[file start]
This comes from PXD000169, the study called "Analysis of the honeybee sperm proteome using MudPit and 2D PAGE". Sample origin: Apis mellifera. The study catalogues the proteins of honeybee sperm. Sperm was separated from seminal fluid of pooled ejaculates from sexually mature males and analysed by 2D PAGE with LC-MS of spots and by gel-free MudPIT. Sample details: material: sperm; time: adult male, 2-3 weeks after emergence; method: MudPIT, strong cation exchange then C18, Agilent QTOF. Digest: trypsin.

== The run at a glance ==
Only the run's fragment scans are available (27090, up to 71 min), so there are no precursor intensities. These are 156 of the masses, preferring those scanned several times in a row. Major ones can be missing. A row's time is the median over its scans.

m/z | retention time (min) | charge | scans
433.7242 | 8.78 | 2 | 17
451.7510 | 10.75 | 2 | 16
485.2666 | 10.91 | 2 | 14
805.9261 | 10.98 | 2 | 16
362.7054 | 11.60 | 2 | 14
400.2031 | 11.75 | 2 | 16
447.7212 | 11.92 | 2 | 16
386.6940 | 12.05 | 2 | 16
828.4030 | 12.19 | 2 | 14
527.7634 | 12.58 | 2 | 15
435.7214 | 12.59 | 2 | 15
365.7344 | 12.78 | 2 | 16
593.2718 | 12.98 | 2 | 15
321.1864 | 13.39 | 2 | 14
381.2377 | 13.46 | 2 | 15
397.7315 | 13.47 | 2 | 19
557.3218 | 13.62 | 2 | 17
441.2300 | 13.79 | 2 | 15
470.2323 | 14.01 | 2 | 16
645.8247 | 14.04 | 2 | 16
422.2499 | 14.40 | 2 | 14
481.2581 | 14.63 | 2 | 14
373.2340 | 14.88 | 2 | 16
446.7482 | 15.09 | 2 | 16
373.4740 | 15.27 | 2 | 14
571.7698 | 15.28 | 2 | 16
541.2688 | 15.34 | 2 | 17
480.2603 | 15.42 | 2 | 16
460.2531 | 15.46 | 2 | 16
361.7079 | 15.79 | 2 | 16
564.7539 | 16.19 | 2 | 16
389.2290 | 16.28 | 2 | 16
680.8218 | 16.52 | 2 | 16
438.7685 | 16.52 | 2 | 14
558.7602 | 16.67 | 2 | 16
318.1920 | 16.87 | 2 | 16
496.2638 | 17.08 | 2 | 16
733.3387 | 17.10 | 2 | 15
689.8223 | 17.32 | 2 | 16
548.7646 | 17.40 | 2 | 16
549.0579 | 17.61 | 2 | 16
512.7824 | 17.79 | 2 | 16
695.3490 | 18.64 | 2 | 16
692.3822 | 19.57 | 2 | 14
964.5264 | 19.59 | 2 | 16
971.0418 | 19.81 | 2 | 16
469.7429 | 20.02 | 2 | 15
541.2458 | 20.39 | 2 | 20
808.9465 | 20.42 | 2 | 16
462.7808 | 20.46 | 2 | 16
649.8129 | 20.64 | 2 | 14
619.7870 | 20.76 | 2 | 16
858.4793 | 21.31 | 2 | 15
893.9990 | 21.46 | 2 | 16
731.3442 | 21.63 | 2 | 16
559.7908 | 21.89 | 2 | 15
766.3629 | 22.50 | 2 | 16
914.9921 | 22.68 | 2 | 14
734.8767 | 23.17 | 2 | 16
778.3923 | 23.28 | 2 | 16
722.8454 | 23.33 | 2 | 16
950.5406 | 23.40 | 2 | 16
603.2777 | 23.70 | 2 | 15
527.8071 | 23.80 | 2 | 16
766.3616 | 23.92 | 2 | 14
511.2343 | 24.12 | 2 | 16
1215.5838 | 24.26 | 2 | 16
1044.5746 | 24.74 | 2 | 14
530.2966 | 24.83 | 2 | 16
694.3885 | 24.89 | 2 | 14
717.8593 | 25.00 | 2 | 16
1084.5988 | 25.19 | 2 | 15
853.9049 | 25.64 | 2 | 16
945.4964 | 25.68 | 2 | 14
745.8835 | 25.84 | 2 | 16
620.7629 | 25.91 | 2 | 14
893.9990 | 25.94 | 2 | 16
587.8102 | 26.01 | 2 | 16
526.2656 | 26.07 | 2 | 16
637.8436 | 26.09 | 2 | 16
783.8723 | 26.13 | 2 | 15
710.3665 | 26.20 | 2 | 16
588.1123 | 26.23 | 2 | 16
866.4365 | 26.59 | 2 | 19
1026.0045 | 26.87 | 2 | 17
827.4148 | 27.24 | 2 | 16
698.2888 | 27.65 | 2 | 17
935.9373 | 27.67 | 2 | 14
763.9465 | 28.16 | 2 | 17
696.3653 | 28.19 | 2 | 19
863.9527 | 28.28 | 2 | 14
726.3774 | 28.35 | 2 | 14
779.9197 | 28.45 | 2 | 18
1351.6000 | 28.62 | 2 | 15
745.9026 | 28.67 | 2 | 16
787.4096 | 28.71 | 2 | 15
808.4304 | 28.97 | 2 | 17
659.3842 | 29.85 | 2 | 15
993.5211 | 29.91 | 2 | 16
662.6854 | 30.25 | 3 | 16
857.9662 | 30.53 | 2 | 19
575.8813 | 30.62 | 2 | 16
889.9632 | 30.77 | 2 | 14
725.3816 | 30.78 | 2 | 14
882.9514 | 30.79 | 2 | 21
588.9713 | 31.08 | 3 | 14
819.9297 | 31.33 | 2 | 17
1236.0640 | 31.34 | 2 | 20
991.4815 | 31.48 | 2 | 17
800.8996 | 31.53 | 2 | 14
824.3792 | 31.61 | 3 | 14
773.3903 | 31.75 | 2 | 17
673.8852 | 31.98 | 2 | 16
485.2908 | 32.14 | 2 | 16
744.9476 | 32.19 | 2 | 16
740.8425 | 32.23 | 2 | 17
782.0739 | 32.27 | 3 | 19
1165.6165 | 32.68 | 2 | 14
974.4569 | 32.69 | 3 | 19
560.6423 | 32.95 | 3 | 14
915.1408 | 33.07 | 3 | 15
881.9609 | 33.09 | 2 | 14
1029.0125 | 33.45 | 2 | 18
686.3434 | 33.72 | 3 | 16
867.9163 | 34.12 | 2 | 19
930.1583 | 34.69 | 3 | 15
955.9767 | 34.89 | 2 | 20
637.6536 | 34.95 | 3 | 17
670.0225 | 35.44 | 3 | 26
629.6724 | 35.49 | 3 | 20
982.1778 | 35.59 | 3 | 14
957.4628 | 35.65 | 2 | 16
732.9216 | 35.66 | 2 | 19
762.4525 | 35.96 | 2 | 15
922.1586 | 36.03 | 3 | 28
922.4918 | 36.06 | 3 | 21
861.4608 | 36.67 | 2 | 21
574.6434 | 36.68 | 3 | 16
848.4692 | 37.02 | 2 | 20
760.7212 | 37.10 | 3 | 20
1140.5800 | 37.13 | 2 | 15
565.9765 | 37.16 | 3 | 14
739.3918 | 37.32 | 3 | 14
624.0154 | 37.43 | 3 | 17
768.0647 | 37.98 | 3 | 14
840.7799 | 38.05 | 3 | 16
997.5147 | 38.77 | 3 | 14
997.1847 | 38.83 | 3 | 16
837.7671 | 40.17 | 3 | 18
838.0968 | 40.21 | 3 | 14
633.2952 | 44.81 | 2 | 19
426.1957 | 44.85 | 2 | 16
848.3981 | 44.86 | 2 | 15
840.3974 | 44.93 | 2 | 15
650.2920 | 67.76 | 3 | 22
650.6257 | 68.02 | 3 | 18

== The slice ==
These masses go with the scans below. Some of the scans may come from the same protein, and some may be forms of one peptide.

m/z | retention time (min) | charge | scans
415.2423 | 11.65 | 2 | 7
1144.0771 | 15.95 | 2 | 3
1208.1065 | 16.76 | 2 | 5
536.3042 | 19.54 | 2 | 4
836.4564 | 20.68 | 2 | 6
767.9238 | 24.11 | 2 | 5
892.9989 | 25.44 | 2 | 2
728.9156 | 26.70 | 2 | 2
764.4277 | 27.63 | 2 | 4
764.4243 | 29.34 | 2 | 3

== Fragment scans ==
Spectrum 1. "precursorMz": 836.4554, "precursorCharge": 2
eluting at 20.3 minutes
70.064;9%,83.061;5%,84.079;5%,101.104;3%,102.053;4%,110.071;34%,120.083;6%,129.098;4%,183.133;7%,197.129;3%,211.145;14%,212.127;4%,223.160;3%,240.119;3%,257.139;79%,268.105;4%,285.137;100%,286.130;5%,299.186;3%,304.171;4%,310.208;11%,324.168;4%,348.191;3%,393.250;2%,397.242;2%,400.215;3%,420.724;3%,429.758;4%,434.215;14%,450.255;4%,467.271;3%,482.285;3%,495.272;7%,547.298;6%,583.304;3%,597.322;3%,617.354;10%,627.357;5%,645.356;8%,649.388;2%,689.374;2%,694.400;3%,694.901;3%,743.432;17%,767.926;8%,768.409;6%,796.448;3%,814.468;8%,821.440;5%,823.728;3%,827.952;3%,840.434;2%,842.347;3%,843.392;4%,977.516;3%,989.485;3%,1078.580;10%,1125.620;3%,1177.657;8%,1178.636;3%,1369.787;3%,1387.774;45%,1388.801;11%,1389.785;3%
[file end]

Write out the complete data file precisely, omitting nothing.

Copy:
This comes from PXD000169, the study called "Analysis of the honeybee sperm proteome using MudPit and 2D PAGE". Sample origin: Apis mellifera. The study catalogues the proteins of honeybee sperm. Sperm was separated from seminal fluid of pooled ejaculates from sexually mature males and analysed by 2D PAGE with LC-MS of spots and by gel-free MudPIT. Sample details: material: sperm; time: adult male, 2-3 weeks after emergence; method: MudPIT, strong cation exchange then C18, Agilent QTOF. Digest: trypsin.

== The run at a glance ==
Only the run's fragment scans are available (27090, up to 71 min), so there are no precursor intensities. These are 156 of the masses, preferring those scanned several times in a row. Major ones can be missing. A row's time is the median over its scans.

m/z | retention time (min) | charge | scans
433.7242 | 8.78 | 2 | 17
451.7510 | 10.75 | 2 | 16
485.2666 | 10.91 | 2 | 14
805.9261 | 10.98 | 2 | 16
362.7054 | 11.60 | 2 | 14
400.2031 | 11.75 | 2 | 16
447.7212 | 11.92 | 2 | 16
386.6940 | 12.05 | 2 | 16
828.4030 | 12.19 | 2 | 14
527.7634 | 12.58 | 2 | 15
435.7214 | 12.59 | 2 | 15
365.7344 | 12.78 | 2 | 16
593.2718 | 12.98 | 2 | 15
321.1864 | 13.39 | 2 | 14
381.2377 | 13.46 | 2 | 15
397.7315 | 13.47 | 2 | 19
557.3218 | 13.62 | 2 | 17
441.2300 | 13.79 | 2 | 15
470.2323 | 14.01 | 2 | 16
645.8247 | 14.04 | 2 | 16
422.2499 | 14.40 | 2 | 14
481.2581 | 14.63 | 2 | 14
373.2340 | 14.88 | 2 | 16
446.7482 | 15.09 | 2 | 16
373.4740 | 15.27 | 2 | 14
571.7698 | 15.28 | 2 | 16
541.2688 | 15.34 | 2 | 17
480.2603 | 15.42 | 2 | 16
460.2531 | 15.46 | 2 | 16
361.7079 | 15.79 | 2 | 16
564.7539 | 16.19 | 2 | 16
389.2290 | 16.28 | 2 | 16
680.8218 | 16.52 | 2 | 16
438.7685 | 16.52 | 2 | 14
558.7602 | 16.67 | 2 | 16
318.1920 | 16.87 | 2 | 16
496.2638 | 17.08 | 2 | 16
733.3387 | 17.10 | 2 | 15
689.8223 | 17.32 | 2 | 16
548.7646 | 17.40 | 2 | 16
549.0579 | 17.61 | 2 | 16
512.7824 | 17.79 | 2 | 16
695.3490 | 18.64 | 2 | 16
692.3822 | 19.57 | 2 | 14
964.5264 | 19.59 | 2 | 16
971.0418 | 19.81 | 2 | 16
469.7429 | 20.02 | 2 | 15
541.2458 | 20.39 | 2 | 20
808.9465 | 20.42 | 2 | 16
462.7808 | 20.46 | 2 | 16
649.8129 | 20.64 | 2 | 14
619.7870 | 20.76 | 2 | 16
858.4793 | 21.31 | 2 | 15
893.9990 | 21.46 | 2 | 16
731.3442 | 21.63 | 2 | 16
559.7908 | 21.89 | 2 | 15
766.3629 | 22.50 | 2 | 16
914.9921 | 22.68 | 2 | 14
734.8767 | 23.17 | 2 | 16
778.3923 | 23.28 | 2 | 16
722.8454 | 23.33 | 2 | 16
950.5406 | 23.40 | 2 | 16
603.2777 | 23.70 | 2 | 15
527.8071 | 23.80 | 2 | 16
766.3616 | 23.92 | 2 | 14
511.2343 | 24.12 | 2 | 16
1215.5838 | 24.26 | 2 | 16
1044.5746 | 24.74 | 2 | 14
530.2966 | 24.83 | 2 | 16
694.3885 | 24.89 | 2 | 14
717.8593 | 25.00 | 2 | 16
1084.5988 | 25.19 | 2 | 15
853.9049 | 25.64 | 2 | 16
945.4964 | 25.68 | 2 | 14
745.8835 | 25.84 | 2 | 16
620.7629 | 25.91 | 2 | 14
893.9990 | 25.94 | 2 | 16
587.8102 | 26.01 | 2 | 16
526.2656 | 26.07 | 2 | 16
637.8436 | 26.09 | 2 | 16
783.8723 | 26.13 | 2 | 15
710.3665 | 26.20 | 2 | 16
588.1123 | 26.23 | 2 | 16
866.4365 | 26.59 | 2 | 19
1026.0045 | 26.87 | 2 | 17
827.4148 | 27.24 | 2 | 16
698.2888 | 27.65 | 2 | 17
935.9373 | 27.67 | 2 | 14
763.9465 | 28.16 | 2 | 17
696.3653 | 28.19 | 2 | 19
863.9527 | 28.28 | 2 | 14
726.3774 | 28.35 | 2 | 14
779.9197 | 28.45 | 2 | 18
1351.6000 | 28.62 | 2 | 15
745.9026 | 28.67 | 2 | 16
787.4096 | 28.71 | 2 | 15
808.4304 | 28.97 | 2 | 17
659.3842 | 29.85 | 2 | 15
993.5211 | 29.91 | 2 | 16
662.6854 | 30.25 | 3 | 16
857.9662 | 30.53 | 2 | 19
575.8813 | 30.62 | 2 | 16
889.9632 | 30.77 | 2 | 14
725.3816 | 30.78 | 2 | 14
882.9514 | 30.79 | 2 | 21
588.9713 | 31.08 | 3 | 14
819.9297 | 31.33 | 2 | 17
1236.0640 | 31.34 | 2 | 20
991.4815 | 31.48 | 2 | 17
800.8996 | 31.53 | 2 | 14
824.3792 | 31.61 | 3 | 14
773.3903 | 31.75 | 2 | 17
673.8852 | 31.98 | 2 | 16
485.2908 | 32.14 | 2 | 16
744.9476 | 32.19 | 2 | 16
740.8425 | 32.23 | 2 | 17
782.0739 | 32.27 | 3 | 19
1165.6165 | 32.68 | 2 | 14
974.4569 | 32.69 | 3 | 19
560.6423 | 32.95 | 3 | 14
915.1408 | 33.07 | 3 | 15
881.9609 | 33.09 | 2 | 14
1029.0125 | 33.45 | 2 | 18
686.3434 | 33.72 | 3 | 16
867.9163 | 34.12 | 2 | 19
930.1583 | 34.69 | 3 | 15
955.9767 | 34.89 | 2 | 20
637.6536 | 34.95 | 3 | 17
670.0225 | 35.44 | 3 | 26
629.6724 | 35.49 | 3 | 20
982.1778 | 35.59 | 3 | 14
957.4628 | 35.65 | 2 | 16
732.9216 | 35.66 | 2 | 19
762.4525 | 35.96 | 2 | 15
922.1586 | 36.03 | 3 | 28
922.4918 | 36.06 | 3 | 21
861.4608 | 36.67 | 2 | 21
574.6434 | 36.68 | 3 | 16
848.4692 | 37.02 | 2 | 20
760.7212 | 37.10 | 3 | 20
1140.5800 | 37.13 | 2 | 15
565.9765 | 37.16 | 3 | 14
739.3918 | 37.32 | 3 | 14
624.0154 | 37.43 | 3 | 17
768.0647 | 37.98 | 3 | 14
840.7799 | 38.05 | 3 | 16
997.5147 | 38.77 | 3 | 14
997.1847 | 38.83 | 3 | 16
837.7671 | 40.17 | 3 | 18
838.0968 | 40.21 | 3 | 14
633.2952 | 44.81 | 2 | 19
426.1957 | 44.85 | 2 | 16
848.3981 | 44.86 | 2 | 15
840.3974 | 44.93 | 2 | 15
650.2920 | 67.76 | 3 | 22
650.6257 | 68.02 | 3 | 18

== The slice ==
These masses go with the scans below. Some of the scans may come from the same protein, and some may be forms of one peptide.

m/z | retention time (min) | charge | scans
415.2423 | 11.65 | 2 | 7
1144.0771 | 15.95 | 2 | 3
1208.1065 | 16.76 | 2 | 5
536.3042 | 19.54 | 2 | 4
836.4564 | 20.68 | 2 | 6
767.9238 | 24.11 | 2 | 5
892.9989 | 25.44 | 2 | 2
728.9156 | 26.70 | 2 | 2
764.4277 | 27.63 | 2 | 4
764.4243 | 29.34 | 2 | 3

== Fragment scans ==
Spectrum 1. "precursorMz": 836.4554, "precursorCharge": 2
eluting at 20.3 minutes
70.064;9%,83.061;5%,84.079;5%,101.104;3%,102.053;4%,110.071;34%,120.083;6%,129.098;4%,183.133;7%,197.129;3%,211.145;14%,212.127;4%,223.160;3%,240.119;3%,257.139;79%,268.105;4%,285.137;100%,286.130;5%,299.186;3%,304.171;4%,310.208;11%,324.168;4%,348.191;3%,393.250;2%,397.242;2%,400.215;3%,420.724;3%,429.758;4%,434.215;14%,450.255;4%,467.271;3%,482.285;3%,495.272;7%,547.298;6%,583.304;3%,597.322;3%,617.354;10%,627.357;5%,645.356;8%,649.388;2%,689.374;2%,694.400;3%,694.901;3%,743.432;17%,767.926;8%,768.409;6%,796.448;3%,814.468;8%,821.440;5%,823.728;3%,827.952;3%,840.434;2%,842.347;3%,843.392;4%,977.516;3%,989.485;3%,1078.580;10%,1125.620;3%,1177.657;8%,1178.636;3%,1369.787;3%,1387.774;45%,1388.801;11%,1389.785;3%